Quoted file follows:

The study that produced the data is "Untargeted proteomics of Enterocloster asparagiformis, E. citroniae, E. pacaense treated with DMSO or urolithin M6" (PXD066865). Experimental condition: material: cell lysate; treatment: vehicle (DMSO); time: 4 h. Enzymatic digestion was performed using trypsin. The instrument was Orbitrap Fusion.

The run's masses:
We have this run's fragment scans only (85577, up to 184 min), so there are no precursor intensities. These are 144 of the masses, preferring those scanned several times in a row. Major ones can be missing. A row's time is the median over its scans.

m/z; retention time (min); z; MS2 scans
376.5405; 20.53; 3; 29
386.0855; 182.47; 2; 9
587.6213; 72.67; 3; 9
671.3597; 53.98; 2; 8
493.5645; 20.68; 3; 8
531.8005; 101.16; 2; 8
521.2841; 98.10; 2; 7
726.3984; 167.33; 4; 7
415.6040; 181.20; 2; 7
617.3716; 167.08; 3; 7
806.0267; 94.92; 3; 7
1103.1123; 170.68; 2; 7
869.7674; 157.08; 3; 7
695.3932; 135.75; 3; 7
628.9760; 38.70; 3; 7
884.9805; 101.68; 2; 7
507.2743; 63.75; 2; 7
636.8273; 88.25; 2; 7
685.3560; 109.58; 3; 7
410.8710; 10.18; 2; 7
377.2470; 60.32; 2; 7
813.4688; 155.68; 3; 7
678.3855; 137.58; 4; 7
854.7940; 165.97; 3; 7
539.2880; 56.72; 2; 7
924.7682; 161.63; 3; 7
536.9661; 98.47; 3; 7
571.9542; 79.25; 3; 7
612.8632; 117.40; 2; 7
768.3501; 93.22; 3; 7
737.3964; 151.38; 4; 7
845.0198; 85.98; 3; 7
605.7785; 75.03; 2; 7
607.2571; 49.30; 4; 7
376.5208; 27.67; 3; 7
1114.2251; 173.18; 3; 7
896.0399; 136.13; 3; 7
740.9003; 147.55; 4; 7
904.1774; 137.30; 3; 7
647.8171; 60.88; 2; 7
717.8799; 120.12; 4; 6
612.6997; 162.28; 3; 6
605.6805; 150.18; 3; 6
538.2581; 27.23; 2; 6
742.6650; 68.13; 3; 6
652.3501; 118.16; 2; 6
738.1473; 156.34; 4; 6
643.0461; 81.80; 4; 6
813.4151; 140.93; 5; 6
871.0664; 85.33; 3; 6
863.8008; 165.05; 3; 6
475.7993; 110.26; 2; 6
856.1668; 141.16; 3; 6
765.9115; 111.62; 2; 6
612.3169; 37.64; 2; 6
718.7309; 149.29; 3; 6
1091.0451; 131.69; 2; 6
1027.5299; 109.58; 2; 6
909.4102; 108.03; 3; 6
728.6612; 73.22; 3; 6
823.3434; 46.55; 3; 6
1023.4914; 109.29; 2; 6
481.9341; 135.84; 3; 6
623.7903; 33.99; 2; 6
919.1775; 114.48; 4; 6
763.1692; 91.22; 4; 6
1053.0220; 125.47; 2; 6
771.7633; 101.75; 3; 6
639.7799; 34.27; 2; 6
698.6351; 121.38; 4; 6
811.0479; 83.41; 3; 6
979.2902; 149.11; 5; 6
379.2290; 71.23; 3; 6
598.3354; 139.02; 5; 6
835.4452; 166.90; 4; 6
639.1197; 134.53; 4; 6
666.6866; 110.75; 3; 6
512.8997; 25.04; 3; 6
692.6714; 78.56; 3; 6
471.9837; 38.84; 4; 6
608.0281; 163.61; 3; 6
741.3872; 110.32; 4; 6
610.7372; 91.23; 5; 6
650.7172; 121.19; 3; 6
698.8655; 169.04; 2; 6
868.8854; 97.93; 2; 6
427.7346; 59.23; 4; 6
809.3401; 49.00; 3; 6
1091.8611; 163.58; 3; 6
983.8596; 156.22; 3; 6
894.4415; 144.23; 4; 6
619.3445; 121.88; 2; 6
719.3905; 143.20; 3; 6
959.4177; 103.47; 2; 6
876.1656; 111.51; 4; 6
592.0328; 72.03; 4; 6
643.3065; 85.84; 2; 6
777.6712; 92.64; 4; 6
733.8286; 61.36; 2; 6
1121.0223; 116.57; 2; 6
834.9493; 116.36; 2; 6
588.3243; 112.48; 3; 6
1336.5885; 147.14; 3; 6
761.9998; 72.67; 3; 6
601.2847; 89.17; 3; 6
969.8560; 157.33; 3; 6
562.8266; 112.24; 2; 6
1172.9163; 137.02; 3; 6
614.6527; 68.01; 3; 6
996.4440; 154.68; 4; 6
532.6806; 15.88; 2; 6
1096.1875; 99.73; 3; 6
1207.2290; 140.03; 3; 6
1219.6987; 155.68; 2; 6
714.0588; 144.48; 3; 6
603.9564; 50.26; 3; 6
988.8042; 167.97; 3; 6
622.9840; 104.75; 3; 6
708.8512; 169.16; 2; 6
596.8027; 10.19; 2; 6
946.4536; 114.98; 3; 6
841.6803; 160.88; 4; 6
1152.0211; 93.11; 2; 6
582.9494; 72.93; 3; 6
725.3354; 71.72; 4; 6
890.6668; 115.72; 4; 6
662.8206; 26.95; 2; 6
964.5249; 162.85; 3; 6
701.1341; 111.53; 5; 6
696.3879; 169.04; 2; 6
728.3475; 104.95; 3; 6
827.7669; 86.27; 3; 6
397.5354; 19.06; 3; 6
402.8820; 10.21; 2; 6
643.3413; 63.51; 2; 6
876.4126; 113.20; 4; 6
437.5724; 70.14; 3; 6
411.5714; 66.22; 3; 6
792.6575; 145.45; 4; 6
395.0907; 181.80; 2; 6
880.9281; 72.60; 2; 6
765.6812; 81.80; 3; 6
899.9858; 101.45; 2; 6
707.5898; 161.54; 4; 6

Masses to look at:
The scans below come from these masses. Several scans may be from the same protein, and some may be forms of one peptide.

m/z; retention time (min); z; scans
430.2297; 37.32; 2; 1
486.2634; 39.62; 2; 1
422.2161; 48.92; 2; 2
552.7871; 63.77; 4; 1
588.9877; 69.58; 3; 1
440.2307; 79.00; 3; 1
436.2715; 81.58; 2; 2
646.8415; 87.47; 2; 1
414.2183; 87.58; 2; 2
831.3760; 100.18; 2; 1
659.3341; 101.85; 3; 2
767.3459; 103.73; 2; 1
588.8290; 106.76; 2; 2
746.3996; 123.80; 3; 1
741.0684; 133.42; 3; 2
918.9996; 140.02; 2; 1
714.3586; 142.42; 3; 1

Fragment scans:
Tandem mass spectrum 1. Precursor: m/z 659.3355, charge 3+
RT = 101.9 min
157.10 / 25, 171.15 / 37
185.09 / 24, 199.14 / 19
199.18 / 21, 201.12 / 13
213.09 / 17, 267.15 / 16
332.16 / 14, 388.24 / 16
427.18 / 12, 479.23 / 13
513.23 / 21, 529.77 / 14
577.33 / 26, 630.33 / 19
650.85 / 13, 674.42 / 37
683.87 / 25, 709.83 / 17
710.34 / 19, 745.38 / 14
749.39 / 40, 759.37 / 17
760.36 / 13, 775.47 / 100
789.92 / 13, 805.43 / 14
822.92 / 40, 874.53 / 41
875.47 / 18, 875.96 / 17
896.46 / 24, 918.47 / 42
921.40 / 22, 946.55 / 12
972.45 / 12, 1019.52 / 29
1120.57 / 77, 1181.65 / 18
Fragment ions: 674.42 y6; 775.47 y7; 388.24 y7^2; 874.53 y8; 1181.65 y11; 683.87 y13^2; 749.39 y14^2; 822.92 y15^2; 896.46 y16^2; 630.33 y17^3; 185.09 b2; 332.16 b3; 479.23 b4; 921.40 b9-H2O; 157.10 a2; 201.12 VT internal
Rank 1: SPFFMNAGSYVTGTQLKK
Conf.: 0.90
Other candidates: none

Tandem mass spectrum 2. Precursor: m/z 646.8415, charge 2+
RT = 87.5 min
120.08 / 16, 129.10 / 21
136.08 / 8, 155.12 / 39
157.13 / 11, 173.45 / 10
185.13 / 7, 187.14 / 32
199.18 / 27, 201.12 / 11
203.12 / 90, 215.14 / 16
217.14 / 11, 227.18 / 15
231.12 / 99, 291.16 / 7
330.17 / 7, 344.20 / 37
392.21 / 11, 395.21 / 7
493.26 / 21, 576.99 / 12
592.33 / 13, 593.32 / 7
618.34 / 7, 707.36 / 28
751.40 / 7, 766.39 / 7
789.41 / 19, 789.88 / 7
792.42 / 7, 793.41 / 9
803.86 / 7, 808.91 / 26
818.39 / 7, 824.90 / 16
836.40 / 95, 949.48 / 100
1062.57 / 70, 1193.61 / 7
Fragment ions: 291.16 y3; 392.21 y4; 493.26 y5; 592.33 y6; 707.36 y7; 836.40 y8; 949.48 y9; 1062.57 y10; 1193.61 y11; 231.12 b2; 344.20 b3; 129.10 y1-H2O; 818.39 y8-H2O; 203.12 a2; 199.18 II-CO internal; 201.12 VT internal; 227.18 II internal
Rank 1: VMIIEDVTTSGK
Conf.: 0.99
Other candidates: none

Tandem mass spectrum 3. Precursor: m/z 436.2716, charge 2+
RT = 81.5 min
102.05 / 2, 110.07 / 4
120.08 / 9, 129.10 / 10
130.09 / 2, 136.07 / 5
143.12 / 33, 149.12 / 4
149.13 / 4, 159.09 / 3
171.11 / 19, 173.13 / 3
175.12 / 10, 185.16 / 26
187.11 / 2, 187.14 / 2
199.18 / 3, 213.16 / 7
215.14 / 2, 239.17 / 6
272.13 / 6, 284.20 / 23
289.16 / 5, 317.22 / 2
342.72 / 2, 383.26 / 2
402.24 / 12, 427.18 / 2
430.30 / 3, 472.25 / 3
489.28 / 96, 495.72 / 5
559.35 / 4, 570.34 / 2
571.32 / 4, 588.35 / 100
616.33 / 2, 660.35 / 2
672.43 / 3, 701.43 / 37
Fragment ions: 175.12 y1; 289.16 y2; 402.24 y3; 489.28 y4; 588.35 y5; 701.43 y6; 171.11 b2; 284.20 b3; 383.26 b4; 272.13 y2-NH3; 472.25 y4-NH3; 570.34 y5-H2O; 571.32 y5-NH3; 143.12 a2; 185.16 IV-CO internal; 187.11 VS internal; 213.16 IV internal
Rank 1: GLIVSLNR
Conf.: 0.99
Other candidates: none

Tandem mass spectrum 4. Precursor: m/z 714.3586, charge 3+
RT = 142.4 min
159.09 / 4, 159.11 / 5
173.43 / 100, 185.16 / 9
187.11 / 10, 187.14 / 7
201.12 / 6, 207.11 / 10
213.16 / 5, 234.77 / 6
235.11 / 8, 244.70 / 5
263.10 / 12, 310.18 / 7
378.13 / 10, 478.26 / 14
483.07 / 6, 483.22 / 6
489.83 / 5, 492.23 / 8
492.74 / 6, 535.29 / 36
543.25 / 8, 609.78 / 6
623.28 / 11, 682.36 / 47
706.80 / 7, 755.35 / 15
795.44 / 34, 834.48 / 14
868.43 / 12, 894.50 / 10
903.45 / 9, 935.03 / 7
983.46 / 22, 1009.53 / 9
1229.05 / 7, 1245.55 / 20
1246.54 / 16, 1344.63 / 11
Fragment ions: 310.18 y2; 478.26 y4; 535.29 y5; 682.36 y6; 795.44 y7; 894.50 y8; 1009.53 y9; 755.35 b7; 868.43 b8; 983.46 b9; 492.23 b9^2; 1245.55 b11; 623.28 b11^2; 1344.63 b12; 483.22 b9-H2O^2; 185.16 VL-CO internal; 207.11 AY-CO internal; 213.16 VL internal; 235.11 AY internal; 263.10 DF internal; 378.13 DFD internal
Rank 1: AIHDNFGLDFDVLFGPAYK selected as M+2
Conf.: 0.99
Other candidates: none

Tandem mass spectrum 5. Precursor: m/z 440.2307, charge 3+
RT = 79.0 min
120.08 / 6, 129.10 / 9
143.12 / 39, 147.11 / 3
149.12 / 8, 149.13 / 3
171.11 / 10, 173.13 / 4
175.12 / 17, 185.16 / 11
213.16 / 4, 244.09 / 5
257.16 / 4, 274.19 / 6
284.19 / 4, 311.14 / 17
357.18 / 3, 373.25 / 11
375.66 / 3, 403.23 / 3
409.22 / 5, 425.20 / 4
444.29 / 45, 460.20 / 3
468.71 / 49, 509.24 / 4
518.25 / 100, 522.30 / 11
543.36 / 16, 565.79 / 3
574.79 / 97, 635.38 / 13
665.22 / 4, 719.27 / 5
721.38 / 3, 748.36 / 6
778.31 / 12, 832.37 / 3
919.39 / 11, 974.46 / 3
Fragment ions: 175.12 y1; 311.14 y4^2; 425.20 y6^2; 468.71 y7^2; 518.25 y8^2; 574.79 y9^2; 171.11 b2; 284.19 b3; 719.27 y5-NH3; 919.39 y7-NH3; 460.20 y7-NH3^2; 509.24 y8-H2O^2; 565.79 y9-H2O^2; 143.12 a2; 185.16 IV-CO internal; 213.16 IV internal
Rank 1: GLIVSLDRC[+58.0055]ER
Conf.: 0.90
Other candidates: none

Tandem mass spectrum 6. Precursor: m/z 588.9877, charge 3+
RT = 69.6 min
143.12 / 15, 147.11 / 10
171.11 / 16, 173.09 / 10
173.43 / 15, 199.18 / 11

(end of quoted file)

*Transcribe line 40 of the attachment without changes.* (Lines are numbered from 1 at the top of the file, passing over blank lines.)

1114.2251; 173.18; 3; 7